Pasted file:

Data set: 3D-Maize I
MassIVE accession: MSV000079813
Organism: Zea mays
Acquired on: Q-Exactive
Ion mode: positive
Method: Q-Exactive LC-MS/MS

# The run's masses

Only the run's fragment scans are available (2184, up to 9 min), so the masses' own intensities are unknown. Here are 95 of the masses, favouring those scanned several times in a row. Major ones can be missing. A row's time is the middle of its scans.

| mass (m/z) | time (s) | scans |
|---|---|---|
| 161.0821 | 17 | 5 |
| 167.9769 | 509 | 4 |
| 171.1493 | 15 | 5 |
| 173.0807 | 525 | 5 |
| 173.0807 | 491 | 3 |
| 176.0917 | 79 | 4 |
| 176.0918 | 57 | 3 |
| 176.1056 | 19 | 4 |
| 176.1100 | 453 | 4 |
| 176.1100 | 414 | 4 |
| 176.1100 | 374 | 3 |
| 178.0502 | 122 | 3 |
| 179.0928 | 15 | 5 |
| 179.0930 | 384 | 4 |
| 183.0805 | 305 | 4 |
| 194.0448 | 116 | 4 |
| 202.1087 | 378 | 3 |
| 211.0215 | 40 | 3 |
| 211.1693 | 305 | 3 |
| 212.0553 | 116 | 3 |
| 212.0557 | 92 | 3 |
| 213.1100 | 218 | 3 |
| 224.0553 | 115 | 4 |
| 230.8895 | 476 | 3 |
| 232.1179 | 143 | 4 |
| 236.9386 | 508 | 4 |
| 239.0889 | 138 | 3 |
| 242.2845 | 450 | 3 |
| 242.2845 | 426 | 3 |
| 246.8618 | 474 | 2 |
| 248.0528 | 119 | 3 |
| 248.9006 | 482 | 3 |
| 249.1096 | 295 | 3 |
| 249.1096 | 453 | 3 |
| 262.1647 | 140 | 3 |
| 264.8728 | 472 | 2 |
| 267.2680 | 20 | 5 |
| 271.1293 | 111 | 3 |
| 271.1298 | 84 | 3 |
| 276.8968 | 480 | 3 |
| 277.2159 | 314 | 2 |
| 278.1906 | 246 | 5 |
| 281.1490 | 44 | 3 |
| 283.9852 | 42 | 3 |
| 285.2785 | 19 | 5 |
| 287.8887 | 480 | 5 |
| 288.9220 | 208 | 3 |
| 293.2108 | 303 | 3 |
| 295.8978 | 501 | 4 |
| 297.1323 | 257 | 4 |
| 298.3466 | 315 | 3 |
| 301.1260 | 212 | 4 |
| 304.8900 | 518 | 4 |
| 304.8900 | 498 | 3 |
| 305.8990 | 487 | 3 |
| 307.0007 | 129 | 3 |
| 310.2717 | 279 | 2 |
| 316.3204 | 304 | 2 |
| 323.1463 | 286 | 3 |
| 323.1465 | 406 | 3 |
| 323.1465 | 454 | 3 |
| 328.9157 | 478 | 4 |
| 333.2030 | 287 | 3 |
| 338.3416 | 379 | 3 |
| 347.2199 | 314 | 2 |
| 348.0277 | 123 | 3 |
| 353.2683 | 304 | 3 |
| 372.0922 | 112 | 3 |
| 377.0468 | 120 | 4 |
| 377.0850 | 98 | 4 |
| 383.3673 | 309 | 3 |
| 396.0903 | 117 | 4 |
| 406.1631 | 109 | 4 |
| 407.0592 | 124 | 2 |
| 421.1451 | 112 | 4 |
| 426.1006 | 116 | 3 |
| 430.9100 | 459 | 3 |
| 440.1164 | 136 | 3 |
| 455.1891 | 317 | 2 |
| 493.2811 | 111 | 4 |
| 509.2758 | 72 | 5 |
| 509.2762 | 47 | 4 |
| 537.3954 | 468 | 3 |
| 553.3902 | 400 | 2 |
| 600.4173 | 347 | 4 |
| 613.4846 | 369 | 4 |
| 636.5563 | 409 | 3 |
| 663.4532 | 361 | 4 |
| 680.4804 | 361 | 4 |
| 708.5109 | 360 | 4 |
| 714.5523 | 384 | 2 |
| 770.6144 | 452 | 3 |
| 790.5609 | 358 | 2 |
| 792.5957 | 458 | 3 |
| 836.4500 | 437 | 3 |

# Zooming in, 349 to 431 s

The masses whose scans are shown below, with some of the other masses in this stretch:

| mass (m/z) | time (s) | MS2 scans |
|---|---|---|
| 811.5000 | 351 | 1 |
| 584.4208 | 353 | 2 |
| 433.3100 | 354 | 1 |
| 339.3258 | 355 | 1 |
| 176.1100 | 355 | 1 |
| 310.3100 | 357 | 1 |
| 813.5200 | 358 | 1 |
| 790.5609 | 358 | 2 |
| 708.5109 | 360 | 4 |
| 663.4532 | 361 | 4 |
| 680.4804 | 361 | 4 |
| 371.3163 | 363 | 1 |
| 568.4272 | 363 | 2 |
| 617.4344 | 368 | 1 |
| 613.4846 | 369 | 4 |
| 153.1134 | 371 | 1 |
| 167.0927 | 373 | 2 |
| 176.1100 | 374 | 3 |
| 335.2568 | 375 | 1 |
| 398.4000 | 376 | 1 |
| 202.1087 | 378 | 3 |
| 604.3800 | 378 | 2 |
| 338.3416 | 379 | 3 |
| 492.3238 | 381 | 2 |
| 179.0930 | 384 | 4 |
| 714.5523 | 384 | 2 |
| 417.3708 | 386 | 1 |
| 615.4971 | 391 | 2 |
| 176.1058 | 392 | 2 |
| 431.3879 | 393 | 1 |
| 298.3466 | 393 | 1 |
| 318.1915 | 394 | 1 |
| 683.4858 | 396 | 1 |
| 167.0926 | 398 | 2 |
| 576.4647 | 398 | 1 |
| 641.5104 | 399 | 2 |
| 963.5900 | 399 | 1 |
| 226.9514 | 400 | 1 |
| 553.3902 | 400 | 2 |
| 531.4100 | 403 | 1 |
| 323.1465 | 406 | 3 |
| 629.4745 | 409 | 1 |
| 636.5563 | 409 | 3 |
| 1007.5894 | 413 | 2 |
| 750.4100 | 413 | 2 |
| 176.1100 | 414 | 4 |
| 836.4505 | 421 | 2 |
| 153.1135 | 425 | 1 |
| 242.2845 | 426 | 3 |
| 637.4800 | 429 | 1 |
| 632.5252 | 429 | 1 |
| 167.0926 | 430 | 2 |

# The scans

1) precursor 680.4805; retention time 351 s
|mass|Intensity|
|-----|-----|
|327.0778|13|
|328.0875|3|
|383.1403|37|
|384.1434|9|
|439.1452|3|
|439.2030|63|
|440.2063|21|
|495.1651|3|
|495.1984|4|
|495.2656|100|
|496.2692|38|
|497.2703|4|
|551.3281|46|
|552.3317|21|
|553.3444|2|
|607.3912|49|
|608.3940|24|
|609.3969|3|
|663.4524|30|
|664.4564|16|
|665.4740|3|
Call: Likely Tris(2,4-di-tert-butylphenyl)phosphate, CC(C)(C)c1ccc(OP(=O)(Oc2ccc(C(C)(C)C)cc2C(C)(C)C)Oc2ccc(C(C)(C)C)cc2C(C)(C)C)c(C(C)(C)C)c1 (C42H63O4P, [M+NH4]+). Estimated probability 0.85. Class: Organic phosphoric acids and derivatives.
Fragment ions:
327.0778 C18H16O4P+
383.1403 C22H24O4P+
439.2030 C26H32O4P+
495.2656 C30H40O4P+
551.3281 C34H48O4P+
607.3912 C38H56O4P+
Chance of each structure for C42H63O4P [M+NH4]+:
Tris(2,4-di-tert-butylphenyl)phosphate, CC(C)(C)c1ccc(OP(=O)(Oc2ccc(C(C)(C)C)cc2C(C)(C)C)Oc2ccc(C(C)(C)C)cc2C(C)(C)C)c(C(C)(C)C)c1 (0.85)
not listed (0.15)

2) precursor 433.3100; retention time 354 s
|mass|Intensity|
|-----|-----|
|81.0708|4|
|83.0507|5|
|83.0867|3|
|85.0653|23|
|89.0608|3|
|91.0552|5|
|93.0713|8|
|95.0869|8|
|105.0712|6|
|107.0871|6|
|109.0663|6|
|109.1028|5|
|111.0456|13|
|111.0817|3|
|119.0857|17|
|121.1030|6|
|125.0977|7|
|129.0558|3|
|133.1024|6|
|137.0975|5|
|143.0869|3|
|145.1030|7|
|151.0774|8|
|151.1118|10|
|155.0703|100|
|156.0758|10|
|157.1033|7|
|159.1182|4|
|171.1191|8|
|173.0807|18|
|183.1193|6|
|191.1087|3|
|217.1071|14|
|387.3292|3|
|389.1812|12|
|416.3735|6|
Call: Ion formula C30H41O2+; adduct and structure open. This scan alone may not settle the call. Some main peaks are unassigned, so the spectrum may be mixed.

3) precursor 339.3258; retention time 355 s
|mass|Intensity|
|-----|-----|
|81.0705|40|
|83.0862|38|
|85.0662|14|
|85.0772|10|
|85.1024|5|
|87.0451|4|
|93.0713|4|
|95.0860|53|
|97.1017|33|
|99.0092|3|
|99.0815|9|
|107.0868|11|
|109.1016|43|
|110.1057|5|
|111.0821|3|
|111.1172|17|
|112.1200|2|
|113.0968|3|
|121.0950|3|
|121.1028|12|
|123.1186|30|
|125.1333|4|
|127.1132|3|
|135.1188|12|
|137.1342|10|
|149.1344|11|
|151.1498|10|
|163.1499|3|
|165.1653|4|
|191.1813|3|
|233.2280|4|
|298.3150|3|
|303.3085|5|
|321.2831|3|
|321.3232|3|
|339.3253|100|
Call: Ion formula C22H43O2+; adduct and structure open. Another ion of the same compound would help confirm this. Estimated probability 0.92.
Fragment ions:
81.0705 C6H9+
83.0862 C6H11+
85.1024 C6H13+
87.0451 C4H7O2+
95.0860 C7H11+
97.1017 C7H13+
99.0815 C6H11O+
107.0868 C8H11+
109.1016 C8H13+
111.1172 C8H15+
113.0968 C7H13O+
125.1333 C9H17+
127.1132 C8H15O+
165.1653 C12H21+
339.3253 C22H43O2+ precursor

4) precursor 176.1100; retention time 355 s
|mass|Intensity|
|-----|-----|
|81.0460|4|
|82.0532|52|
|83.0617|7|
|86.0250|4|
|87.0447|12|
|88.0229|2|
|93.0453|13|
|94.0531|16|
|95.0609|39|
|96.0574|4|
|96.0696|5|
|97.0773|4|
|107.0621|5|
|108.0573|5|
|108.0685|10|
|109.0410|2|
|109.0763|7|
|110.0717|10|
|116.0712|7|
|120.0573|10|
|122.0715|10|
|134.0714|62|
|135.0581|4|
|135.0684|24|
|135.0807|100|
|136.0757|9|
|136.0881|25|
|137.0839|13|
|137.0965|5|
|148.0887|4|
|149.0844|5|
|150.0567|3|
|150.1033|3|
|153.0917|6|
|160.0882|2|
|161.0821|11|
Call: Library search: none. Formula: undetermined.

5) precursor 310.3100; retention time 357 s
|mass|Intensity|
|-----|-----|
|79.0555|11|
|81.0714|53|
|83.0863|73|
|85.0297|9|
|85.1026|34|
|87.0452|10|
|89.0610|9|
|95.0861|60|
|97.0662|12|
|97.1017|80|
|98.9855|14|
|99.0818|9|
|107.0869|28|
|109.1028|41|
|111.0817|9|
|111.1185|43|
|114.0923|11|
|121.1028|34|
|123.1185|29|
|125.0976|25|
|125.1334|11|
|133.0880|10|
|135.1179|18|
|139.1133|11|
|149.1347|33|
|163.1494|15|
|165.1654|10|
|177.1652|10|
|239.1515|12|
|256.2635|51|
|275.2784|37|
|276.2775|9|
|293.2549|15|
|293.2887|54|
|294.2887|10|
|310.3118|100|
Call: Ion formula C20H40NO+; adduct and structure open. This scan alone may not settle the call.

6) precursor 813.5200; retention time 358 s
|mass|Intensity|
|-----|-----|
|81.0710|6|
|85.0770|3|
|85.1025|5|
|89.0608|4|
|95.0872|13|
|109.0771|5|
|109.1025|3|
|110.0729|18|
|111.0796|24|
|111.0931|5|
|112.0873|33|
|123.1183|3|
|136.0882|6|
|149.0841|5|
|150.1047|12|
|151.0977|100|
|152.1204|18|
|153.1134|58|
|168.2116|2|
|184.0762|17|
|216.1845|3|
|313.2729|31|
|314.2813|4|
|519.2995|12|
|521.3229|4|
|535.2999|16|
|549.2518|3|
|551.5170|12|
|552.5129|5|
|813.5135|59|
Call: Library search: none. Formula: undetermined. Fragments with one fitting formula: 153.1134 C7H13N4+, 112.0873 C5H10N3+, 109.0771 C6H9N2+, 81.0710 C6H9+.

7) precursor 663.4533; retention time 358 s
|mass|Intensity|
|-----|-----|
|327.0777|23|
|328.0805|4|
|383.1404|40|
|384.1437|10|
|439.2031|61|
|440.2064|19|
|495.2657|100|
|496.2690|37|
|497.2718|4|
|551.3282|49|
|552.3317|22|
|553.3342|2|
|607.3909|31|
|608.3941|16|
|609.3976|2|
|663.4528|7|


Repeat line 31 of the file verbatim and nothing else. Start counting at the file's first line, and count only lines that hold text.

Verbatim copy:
| 212.0557 | 92 | 3 |